Brave Old Words

It’s the time of year when the Merriam-Webster Dictionary’s editors tell the world what “new words” have been added since the last edition. (Note: Some of these words appear in the wire service story, but not on the Merriam-Webster Dictionary webpage.)

The editors really like to make sure a “new” word has sticking power before dignifying it with an entry in their pages. Half a century is not too long to test a newcomer. Or even longer.

Consider “new” entry fan fiction, defined as “stories involving popular fictional characters that are written by fans and often posted on the Internet.” It dates back to World War II and has just now been added.

The Merriam-Webster Dictionary entry says “fan fiction” originated in 1944. It doesn’t identify the source of the date, which would be interesting to know because the science fiction field can document even earlier usages. Brave New Words cites an example by Bob Tucker from a 1939 issue of Le Zombie.

However, Tucker used it as an implied contrast with pro fiction, which is not the meaning that’s brought the term into common usage. Brave New Words‘ earliest example of that meaning (stories using popular characters) is from Star Trek Lives! in 1975. I wonder which meaning was intended in the Merriam-Webster staff’s 1944 example?

Another “new” dictionary entry that should resonate with science fiction fans is “flash mob”, dated to 1987 and defined as “a group of people summoned (as by e-mail or text message) to a designated location at a specified time to perform an indicated action before dispersing.” Fans know Larry Niven coined essentially the same term in his 1973 story “Flash Crowd” to describe a side-effect of the worldwide system of teleport booths.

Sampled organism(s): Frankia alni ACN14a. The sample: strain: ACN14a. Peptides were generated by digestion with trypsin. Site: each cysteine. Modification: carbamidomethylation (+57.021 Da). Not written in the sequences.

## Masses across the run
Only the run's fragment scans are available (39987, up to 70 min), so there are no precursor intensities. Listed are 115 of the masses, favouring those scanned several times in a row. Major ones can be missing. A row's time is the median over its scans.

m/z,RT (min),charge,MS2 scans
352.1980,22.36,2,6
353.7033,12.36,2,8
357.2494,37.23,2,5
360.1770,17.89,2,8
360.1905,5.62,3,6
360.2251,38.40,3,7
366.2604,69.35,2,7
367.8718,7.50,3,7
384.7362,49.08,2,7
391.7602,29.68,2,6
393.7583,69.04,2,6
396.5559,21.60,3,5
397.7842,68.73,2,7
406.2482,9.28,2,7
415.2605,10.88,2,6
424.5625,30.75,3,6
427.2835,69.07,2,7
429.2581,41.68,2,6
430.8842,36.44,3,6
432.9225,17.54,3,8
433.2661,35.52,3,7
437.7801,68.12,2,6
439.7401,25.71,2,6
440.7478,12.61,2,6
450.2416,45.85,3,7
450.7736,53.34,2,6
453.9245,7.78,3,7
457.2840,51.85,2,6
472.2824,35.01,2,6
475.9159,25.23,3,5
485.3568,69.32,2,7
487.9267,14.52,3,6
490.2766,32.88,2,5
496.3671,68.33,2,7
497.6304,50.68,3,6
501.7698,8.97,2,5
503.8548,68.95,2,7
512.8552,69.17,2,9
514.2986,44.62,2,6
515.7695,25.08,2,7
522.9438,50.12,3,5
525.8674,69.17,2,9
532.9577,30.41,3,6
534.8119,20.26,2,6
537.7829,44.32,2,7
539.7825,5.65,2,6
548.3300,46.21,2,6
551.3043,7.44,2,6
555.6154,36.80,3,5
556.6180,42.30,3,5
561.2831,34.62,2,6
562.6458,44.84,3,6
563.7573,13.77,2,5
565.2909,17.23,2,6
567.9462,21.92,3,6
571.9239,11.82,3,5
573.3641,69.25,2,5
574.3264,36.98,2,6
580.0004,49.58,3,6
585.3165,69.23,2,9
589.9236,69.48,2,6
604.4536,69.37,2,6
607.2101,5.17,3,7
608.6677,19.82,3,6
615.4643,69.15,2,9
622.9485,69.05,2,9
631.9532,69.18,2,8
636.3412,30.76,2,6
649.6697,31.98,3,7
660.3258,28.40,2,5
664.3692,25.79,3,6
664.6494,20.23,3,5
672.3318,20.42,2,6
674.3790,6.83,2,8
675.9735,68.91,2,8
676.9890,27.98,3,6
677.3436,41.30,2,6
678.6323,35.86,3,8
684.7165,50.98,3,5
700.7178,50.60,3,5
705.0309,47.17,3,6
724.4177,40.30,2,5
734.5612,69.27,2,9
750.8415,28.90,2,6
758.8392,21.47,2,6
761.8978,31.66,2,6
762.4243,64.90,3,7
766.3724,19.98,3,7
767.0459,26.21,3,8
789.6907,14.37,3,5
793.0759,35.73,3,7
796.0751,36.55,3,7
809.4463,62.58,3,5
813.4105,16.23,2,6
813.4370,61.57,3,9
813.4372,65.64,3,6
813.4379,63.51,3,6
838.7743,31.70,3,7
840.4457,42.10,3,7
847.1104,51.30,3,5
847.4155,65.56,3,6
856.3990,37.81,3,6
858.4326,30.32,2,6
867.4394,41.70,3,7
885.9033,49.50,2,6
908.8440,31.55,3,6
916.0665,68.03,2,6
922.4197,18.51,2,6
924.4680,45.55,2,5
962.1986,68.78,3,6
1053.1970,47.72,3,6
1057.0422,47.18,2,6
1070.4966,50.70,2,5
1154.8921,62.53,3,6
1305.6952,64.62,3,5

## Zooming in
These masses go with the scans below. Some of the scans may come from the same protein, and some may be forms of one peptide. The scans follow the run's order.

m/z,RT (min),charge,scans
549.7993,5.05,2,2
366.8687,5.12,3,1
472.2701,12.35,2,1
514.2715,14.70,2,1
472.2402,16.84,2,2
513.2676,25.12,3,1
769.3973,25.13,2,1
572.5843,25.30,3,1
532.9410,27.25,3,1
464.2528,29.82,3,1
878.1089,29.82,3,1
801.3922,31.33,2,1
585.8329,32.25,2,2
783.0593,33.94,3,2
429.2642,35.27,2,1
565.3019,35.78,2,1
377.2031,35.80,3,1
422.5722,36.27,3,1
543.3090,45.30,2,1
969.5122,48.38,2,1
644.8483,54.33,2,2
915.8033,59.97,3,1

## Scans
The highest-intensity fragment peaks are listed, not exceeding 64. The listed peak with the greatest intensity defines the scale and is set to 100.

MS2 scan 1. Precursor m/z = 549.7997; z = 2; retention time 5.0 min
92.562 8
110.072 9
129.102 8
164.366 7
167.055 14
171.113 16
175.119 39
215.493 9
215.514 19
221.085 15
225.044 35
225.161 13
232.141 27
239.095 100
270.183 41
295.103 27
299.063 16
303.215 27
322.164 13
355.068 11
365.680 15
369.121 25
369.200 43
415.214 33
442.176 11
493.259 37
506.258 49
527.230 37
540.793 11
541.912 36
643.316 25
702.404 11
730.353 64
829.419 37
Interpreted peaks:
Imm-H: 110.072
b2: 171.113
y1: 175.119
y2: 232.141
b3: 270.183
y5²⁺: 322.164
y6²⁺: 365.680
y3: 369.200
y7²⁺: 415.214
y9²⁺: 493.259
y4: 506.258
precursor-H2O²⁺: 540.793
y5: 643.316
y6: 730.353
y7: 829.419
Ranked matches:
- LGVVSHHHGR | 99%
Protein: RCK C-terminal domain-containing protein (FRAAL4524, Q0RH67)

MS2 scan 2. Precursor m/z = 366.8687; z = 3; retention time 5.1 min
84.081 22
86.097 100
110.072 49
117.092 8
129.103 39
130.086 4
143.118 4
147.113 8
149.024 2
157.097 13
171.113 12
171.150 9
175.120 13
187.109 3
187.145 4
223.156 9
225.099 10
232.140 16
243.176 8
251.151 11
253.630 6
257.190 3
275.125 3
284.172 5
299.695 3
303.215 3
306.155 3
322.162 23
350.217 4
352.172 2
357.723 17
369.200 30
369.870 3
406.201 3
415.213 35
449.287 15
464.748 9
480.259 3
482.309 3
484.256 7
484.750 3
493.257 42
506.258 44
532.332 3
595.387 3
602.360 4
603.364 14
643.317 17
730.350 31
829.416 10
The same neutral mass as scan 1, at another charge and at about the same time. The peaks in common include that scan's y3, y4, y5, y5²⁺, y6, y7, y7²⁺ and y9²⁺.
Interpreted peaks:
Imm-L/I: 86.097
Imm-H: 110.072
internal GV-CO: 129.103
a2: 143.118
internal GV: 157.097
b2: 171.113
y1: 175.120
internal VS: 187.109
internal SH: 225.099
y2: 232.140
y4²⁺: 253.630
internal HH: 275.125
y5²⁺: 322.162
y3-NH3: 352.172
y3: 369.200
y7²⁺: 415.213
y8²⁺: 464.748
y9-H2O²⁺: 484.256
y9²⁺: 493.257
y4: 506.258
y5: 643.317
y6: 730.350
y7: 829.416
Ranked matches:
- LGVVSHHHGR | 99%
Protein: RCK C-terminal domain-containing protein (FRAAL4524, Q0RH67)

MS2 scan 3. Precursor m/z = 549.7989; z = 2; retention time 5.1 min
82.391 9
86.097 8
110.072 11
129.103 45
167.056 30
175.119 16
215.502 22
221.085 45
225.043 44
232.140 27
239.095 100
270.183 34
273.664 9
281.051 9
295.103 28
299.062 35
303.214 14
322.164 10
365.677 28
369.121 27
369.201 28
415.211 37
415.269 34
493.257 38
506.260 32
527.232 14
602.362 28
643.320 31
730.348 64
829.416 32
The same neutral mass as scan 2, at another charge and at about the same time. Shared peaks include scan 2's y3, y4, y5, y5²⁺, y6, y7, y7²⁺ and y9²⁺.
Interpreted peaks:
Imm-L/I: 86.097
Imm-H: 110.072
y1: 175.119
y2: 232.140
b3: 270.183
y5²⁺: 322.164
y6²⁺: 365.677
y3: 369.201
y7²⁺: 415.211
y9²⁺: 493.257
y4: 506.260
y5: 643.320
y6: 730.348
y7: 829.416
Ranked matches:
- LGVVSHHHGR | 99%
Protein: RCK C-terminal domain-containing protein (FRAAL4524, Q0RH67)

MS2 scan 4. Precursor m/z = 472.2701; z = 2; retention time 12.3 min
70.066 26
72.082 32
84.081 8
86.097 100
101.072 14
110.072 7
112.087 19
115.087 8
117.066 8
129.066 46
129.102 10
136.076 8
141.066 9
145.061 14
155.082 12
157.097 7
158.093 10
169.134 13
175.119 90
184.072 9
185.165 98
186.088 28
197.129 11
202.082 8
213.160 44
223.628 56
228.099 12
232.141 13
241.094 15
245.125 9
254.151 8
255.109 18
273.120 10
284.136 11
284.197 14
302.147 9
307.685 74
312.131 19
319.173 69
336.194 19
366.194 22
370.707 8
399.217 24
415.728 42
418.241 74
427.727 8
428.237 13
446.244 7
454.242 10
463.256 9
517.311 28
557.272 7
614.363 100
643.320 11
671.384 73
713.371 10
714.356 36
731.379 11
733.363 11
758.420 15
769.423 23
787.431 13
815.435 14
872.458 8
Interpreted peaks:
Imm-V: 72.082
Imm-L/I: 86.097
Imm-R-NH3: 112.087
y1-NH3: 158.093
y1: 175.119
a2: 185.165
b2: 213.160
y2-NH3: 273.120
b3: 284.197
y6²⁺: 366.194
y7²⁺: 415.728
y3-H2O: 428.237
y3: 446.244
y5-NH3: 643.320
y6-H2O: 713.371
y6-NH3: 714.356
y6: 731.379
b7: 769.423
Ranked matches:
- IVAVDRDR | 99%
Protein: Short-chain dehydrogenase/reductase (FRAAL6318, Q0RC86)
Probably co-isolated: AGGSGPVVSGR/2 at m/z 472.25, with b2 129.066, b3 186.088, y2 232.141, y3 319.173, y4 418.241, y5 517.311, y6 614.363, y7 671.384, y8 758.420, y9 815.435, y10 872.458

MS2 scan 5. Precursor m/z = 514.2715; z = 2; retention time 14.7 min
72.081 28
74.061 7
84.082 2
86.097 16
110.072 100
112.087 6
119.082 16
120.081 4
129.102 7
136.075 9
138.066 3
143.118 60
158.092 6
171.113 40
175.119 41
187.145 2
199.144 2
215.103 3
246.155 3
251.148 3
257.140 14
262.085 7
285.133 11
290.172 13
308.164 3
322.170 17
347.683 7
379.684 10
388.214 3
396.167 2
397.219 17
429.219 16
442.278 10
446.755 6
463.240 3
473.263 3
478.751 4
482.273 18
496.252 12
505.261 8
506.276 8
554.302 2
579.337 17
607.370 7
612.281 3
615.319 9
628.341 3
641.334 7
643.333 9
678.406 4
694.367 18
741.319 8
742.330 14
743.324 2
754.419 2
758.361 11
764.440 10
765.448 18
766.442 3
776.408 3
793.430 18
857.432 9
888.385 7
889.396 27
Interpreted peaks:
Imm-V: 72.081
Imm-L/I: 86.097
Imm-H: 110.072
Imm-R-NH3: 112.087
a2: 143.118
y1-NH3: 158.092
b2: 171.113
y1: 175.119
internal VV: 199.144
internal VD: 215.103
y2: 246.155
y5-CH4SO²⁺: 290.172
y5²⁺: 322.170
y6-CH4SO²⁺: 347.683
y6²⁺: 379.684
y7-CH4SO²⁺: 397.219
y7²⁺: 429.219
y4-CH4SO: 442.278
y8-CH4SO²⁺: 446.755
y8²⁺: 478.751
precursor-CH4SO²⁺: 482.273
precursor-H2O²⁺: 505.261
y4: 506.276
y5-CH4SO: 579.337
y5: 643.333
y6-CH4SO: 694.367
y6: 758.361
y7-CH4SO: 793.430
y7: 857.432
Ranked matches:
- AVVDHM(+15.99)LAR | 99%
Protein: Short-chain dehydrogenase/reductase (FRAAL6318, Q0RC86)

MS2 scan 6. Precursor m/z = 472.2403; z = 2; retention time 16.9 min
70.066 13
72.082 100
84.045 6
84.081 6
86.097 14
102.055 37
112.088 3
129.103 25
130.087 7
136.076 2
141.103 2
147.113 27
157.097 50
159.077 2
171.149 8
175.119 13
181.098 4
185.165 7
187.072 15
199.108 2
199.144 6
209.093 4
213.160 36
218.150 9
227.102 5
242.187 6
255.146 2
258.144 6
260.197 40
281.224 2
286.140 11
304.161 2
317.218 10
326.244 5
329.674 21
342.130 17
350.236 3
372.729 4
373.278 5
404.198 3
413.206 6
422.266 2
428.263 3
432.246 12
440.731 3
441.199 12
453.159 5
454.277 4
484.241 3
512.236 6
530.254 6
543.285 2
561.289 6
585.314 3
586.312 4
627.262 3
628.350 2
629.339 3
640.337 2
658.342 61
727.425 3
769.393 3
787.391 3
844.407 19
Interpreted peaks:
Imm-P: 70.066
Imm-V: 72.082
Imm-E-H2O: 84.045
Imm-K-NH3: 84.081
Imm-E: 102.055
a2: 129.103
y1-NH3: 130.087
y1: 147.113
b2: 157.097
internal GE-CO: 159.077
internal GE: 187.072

[Thanks to Andrew Porter for the story.]

3 thoughts on “Brave Old Words

  1. I saw earlier this week that the Twitter feed for Marvel Comics (not DC, ironically enough) was being followed by a whole bunch of people using variants of the names “Barry Allen” and “Wally West”. The intern actually doing the work didn’t get the joke until the anvil was dropped on his head: the feed was being Flash-mobbed.

  2. I read recently (no remaining clue where) that Sherlock Holmes was one of the original begetters of fan fic. I’ve read enough pastiches to believe it, though I can’t specifically point to one contemporaneous with the originals.
    The appellation is certainly more recent, though.

  3. Neil: Adrian Conan Doyle, Sir Arthur’s son, did a whole book of Holmes/Watson short stories — he’s the one who had Holmes say in one of them that “Revenge is a dish best served cold” was a Sicilian proverb, the most likely source for Nicholas Meyer putting it into the script for Star Trek: The Wrath of Khan.

Comments are closed.